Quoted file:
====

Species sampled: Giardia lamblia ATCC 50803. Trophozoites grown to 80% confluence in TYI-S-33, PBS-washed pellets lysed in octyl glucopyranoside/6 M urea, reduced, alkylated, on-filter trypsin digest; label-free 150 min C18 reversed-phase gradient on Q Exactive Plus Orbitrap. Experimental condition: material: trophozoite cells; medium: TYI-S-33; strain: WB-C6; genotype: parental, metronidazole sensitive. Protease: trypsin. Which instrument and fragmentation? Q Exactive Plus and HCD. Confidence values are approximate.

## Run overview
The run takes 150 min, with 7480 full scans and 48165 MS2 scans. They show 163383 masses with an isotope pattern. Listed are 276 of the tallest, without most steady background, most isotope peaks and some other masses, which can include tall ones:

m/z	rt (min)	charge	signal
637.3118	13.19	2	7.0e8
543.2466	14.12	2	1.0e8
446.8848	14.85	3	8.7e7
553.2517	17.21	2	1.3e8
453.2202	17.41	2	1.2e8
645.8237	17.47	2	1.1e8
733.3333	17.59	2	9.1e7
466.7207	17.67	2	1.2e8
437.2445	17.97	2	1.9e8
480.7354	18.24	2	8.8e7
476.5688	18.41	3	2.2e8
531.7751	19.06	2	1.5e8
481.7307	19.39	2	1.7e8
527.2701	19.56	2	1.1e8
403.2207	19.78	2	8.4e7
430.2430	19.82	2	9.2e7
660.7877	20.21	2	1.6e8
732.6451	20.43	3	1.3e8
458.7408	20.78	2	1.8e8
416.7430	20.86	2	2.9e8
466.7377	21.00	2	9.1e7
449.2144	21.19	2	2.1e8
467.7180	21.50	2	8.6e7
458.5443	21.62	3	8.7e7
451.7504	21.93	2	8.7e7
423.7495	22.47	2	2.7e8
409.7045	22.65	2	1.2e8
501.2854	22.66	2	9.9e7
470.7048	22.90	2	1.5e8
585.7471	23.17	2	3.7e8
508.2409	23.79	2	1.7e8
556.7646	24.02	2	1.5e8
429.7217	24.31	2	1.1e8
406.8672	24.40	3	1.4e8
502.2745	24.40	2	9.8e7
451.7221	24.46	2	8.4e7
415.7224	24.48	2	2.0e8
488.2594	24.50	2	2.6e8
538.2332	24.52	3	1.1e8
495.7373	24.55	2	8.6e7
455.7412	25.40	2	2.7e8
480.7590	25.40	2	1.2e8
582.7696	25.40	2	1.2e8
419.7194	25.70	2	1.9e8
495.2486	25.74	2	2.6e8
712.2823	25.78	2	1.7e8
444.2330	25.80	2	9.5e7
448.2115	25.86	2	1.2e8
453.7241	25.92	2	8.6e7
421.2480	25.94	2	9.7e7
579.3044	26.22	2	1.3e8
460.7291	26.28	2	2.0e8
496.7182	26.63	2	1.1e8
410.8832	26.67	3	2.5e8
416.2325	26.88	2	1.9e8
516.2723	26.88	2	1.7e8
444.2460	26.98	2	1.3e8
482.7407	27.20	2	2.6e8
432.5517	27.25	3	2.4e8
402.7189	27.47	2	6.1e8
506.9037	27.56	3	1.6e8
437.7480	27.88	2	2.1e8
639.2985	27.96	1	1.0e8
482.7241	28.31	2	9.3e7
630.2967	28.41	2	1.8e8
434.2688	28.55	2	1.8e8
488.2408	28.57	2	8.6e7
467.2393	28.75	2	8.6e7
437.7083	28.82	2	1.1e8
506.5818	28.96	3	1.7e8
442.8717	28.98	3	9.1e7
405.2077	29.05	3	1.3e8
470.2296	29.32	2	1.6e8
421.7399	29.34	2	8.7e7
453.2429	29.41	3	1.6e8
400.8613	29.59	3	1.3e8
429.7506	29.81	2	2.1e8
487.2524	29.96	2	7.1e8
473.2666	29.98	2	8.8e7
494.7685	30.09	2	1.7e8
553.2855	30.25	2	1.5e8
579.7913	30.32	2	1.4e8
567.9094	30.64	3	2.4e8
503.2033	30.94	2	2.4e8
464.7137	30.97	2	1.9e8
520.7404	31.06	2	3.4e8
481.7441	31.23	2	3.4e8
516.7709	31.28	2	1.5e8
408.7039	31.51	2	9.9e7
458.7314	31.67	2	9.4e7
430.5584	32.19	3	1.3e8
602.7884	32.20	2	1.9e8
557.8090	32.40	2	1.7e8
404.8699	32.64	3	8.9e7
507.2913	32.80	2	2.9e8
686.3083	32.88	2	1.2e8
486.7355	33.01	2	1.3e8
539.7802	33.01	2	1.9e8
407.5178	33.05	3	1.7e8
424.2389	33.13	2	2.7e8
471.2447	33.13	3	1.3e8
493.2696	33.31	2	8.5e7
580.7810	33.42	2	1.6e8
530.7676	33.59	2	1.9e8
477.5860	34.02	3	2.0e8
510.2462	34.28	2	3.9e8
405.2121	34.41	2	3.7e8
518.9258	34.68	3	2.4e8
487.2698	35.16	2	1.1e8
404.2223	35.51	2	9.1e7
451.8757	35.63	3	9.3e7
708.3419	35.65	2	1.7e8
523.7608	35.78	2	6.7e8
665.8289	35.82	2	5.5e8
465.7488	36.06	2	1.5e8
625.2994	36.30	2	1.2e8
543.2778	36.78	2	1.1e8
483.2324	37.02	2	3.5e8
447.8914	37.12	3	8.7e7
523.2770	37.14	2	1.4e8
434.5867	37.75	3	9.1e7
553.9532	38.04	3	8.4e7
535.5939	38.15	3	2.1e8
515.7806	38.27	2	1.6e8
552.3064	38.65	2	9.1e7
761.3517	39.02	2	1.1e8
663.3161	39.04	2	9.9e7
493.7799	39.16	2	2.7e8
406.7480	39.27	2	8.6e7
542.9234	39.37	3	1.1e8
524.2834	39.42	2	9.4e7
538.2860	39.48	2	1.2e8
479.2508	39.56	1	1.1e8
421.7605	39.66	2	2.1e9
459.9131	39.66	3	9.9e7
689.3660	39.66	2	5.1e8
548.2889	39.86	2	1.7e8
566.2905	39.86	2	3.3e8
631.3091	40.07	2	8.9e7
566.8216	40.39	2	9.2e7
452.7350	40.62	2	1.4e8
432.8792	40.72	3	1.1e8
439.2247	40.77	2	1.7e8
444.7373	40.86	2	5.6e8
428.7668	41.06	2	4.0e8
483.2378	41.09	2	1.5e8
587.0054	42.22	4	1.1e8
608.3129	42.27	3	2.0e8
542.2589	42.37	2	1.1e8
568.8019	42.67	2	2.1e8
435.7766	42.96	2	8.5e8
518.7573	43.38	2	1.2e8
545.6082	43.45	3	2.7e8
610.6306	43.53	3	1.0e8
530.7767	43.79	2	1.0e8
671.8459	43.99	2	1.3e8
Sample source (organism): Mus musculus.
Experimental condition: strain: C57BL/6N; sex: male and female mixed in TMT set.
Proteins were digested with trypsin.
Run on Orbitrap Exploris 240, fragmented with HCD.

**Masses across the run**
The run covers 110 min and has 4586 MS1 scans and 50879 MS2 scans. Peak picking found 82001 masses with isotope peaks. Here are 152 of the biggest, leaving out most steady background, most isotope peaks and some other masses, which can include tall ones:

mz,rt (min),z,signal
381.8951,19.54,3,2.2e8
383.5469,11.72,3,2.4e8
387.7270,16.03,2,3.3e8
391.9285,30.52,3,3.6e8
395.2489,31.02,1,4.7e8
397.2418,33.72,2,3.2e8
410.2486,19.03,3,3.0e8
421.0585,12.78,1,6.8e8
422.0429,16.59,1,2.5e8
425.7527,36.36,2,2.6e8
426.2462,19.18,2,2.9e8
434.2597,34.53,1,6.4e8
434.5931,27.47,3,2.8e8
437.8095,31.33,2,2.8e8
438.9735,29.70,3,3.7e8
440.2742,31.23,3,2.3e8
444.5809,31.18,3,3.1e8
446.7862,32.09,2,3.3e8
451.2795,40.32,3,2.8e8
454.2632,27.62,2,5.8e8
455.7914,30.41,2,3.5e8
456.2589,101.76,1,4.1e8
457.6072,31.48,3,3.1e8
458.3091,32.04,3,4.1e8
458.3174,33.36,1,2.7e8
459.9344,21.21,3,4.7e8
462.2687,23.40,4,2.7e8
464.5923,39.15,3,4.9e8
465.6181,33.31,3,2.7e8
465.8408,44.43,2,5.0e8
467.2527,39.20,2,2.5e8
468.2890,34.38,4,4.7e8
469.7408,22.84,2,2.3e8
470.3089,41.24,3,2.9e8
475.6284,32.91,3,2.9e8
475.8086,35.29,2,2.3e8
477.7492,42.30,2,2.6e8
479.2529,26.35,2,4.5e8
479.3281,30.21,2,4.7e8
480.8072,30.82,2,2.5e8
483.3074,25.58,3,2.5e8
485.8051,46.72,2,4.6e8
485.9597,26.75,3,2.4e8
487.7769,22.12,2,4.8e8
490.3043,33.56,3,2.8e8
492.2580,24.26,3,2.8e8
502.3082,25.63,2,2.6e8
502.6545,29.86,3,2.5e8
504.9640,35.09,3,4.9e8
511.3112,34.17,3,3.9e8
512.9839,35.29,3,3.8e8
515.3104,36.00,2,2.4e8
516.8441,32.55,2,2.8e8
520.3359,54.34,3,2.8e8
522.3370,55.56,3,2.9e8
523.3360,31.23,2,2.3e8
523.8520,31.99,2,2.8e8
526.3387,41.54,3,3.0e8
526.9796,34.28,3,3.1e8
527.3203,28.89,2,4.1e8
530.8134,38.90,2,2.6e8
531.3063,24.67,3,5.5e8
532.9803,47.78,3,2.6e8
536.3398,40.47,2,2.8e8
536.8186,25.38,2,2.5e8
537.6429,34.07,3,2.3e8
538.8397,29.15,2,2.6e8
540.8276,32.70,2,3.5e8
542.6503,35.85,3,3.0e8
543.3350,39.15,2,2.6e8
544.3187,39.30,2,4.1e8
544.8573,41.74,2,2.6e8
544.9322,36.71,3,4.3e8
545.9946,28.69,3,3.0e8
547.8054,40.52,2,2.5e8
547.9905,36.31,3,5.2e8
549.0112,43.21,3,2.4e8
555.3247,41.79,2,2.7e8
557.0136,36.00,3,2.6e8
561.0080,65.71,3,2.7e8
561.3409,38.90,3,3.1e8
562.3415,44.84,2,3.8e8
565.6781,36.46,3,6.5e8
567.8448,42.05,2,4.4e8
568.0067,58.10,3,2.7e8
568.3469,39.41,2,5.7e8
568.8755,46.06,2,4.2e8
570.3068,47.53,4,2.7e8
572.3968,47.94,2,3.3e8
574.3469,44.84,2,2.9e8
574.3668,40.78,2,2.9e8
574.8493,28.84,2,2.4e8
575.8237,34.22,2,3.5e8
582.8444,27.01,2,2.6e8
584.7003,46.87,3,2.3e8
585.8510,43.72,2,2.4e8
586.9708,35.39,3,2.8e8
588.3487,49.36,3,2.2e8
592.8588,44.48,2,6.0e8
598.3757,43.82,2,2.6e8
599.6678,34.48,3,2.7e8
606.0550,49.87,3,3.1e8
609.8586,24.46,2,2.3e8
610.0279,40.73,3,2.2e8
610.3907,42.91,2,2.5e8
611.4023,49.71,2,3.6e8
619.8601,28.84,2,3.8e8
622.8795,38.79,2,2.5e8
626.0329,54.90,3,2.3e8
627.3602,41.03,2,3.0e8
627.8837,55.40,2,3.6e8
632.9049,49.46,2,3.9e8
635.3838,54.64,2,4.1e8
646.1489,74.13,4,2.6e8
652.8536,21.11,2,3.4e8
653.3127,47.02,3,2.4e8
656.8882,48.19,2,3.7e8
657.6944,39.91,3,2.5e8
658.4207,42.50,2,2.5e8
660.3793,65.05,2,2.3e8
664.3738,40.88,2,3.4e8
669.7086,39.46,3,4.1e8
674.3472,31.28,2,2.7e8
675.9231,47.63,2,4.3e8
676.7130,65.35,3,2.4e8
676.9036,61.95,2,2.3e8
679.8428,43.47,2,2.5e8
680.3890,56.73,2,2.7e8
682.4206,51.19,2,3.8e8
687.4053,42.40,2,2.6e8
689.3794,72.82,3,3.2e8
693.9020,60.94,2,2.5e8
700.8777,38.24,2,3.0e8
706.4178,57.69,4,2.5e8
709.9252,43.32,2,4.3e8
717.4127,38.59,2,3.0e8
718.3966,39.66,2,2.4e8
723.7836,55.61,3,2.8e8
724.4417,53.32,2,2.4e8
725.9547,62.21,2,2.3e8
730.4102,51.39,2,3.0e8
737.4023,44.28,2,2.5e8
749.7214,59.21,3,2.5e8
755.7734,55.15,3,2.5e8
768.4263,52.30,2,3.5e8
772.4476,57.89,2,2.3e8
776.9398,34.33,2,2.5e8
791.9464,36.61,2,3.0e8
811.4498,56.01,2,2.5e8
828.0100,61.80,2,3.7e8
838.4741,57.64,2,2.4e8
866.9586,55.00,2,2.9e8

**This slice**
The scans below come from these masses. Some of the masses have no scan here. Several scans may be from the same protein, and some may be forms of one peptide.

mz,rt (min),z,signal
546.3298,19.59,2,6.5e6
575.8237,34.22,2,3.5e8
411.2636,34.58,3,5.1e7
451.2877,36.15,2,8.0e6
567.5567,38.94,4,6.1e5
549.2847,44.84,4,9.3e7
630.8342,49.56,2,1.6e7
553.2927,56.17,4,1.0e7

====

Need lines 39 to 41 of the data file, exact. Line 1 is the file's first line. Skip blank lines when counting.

502.2745	24.40	2	9.8e7
451.7221	24.46	2	8.4e7
415.7224	24.48	2	2.0e8